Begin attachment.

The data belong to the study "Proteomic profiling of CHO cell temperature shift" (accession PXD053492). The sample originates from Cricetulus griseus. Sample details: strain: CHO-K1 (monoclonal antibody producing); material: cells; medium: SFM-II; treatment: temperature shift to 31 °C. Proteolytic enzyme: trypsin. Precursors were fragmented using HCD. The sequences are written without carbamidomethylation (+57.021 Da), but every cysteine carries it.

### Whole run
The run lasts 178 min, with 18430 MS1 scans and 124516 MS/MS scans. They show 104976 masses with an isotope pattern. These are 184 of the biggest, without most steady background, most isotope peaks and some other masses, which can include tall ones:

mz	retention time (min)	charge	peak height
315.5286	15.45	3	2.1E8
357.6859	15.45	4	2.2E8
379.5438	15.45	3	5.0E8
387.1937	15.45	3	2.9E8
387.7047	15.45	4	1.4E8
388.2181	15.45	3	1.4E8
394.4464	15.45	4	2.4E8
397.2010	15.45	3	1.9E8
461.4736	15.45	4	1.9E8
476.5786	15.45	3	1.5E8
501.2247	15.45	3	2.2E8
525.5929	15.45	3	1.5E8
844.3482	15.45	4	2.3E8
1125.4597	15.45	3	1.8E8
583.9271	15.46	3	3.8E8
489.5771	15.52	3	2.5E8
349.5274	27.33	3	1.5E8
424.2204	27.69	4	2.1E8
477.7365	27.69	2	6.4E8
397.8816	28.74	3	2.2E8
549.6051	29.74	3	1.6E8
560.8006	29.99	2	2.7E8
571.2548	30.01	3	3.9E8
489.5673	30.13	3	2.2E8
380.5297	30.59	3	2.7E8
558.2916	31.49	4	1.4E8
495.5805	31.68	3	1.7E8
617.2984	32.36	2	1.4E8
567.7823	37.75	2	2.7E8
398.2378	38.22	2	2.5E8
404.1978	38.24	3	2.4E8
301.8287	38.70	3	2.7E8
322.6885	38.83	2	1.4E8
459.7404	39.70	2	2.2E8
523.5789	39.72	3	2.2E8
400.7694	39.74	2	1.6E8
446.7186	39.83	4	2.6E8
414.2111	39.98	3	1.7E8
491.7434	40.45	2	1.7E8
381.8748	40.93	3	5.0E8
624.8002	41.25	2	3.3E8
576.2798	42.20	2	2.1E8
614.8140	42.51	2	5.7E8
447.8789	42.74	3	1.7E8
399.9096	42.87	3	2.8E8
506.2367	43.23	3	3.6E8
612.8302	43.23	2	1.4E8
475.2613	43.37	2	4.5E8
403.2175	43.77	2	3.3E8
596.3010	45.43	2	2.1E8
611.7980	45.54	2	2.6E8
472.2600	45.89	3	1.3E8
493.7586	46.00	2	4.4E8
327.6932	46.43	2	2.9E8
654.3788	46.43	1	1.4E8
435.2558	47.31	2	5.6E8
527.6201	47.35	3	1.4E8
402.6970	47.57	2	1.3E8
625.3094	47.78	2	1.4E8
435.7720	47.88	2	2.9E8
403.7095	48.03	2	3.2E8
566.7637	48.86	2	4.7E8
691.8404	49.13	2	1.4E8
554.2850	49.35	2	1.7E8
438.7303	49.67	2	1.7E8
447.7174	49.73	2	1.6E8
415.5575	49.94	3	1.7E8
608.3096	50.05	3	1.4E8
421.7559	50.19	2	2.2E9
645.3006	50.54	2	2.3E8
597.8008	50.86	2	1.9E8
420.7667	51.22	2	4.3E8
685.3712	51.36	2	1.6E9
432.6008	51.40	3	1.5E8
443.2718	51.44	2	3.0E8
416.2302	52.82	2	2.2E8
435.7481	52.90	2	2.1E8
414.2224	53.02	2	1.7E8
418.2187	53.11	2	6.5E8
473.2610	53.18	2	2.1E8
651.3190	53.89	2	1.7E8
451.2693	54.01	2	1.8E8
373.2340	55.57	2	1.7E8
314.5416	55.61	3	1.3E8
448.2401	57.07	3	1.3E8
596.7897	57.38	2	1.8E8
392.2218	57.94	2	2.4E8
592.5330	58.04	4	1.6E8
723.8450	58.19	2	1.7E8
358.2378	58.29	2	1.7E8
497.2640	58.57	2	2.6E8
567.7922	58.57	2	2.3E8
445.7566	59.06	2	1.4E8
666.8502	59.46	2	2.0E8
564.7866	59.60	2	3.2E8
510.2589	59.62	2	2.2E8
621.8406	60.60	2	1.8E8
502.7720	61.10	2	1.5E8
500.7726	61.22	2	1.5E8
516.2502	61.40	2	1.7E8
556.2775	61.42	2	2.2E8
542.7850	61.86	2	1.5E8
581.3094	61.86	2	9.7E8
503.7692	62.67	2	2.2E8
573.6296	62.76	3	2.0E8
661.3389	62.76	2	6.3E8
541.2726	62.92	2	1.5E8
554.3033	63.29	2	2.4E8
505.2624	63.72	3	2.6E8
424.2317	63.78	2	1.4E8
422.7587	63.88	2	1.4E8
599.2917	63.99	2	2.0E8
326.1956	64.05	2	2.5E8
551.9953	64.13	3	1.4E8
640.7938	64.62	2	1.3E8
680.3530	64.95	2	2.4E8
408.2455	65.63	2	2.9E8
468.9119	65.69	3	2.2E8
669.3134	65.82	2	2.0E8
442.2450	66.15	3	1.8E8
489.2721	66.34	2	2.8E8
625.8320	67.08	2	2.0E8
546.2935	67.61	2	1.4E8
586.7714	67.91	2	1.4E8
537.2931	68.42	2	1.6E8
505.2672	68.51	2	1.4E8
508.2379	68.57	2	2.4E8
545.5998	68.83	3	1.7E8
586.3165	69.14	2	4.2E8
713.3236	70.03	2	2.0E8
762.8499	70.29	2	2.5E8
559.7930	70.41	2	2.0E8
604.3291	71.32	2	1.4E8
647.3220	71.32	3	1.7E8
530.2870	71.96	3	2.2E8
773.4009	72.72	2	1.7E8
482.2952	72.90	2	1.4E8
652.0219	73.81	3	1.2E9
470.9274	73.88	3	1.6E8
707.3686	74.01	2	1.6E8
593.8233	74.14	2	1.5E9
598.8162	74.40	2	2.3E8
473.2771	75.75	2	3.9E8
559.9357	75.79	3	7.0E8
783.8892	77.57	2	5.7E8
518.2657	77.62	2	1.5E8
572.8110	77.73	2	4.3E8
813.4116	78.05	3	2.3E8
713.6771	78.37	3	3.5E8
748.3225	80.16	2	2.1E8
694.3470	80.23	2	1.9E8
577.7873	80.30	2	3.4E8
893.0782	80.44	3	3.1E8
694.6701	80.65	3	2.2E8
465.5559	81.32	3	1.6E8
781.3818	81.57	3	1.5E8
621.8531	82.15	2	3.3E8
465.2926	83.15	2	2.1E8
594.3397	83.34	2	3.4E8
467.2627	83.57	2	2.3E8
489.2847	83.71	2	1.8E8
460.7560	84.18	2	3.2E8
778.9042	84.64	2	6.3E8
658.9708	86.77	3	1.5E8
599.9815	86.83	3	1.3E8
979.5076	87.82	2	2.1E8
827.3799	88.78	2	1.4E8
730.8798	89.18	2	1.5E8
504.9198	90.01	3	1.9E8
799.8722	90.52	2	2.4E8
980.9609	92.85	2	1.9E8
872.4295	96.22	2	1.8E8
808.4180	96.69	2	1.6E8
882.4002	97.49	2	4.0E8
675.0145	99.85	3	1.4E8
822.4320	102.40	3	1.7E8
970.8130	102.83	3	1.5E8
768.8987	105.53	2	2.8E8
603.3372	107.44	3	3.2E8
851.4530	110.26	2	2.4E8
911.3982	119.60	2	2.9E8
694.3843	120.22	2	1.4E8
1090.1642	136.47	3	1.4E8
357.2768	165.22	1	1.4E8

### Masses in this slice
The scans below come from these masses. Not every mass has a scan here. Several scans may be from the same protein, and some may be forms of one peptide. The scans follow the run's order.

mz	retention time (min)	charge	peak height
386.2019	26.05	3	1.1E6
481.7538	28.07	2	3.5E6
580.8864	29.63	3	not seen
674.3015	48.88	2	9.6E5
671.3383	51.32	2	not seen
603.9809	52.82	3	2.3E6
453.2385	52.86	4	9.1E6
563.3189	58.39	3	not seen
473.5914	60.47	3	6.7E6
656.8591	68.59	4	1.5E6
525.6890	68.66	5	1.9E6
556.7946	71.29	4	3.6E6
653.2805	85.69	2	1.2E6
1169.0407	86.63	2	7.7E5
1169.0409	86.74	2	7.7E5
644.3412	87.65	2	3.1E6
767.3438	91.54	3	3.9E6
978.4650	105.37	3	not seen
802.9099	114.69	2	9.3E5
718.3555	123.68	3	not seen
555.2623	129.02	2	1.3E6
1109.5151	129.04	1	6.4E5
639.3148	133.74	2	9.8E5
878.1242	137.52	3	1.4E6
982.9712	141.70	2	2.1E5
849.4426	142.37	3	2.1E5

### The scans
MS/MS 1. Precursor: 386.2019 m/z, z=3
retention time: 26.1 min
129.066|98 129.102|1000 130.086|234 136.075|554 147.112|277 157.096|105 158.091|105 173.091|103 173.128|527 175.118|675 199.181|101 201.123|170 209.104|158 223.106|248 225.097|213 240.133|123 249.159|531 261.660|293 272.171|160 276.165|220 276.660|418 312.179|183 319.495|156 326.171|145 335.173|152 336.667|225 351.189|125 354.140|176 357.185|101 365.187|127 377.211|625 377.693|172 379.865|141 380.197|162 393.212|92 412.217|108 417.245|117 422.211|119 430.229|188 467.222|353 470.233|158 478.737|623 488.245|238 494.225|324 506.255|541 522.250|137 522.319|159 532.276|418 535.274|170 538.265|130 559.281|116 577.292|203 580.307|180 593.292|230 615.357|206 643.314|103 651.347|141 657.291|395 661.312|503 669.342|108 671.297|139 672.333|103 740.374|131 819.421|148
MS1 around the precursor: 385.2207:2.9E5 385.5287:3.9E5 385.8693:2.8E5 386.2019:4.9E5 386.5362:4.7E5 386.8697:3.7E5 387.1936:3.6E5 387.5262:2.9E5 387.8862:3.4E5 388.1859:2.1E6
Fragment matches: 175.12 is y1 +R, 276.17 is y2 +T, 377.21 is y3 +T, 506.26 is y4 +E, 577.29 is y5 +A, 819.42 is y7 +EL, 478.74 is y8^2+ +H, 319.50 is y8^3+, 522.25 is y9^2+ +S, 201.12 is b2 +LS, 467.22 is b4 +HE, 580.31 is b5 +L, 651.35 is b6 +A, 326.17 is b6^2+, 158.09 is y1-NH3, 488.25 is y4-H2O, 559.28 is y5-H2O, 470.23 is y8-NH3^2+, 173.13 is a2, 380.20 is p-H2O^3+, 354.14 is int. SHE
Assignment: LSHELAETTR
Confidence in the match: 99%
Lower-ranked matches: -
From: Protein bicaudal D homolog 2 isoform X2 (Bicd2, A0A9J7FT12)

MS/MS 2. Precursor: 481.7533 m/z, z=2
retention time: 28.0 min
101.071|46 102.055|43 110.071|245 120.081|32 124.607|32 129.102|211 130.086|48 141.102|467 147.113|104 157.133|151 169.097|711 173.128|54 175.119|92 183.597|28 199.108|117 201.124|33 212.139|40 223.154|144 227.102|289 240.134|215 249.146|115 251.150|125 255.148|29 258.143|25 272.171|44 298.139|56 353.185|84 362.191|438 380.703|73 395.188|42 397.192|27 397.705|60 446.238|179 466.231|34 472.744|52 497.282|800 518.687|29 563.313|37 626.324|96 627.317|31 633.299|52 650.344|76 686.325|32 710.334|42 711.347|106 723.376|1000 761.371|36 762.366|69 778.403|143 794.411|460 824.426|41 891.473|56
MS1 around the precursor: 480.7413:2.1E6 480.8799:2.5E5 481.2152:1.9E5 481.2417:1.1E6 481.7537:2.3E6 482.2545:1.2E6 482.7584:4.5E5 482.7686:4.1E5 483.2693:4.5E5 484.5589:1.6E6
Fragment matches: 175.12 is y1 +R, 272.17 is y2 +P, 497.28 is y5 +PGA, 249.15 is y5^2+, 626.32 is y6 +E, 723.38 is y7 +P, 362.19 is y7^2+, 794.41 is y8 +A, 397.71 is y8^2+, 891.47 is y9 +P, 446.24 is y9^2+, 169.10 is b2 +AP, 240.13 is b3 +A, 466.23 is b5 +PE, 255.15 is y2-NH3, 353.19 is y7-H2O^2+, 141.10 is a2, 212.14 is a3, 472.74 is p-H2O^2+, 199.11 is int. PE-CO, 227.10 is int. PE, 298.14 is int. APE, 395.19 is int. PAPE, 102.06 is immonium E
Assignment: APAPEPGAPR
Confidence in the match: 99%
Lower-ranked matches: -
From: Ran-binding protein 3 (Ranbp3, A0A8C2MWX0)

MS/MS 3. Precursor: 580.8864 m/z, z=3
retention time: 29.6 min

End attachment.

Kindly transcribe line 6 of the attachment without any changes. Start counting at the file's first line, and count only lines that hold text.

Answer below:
357.6859	15.45	4	2.2E8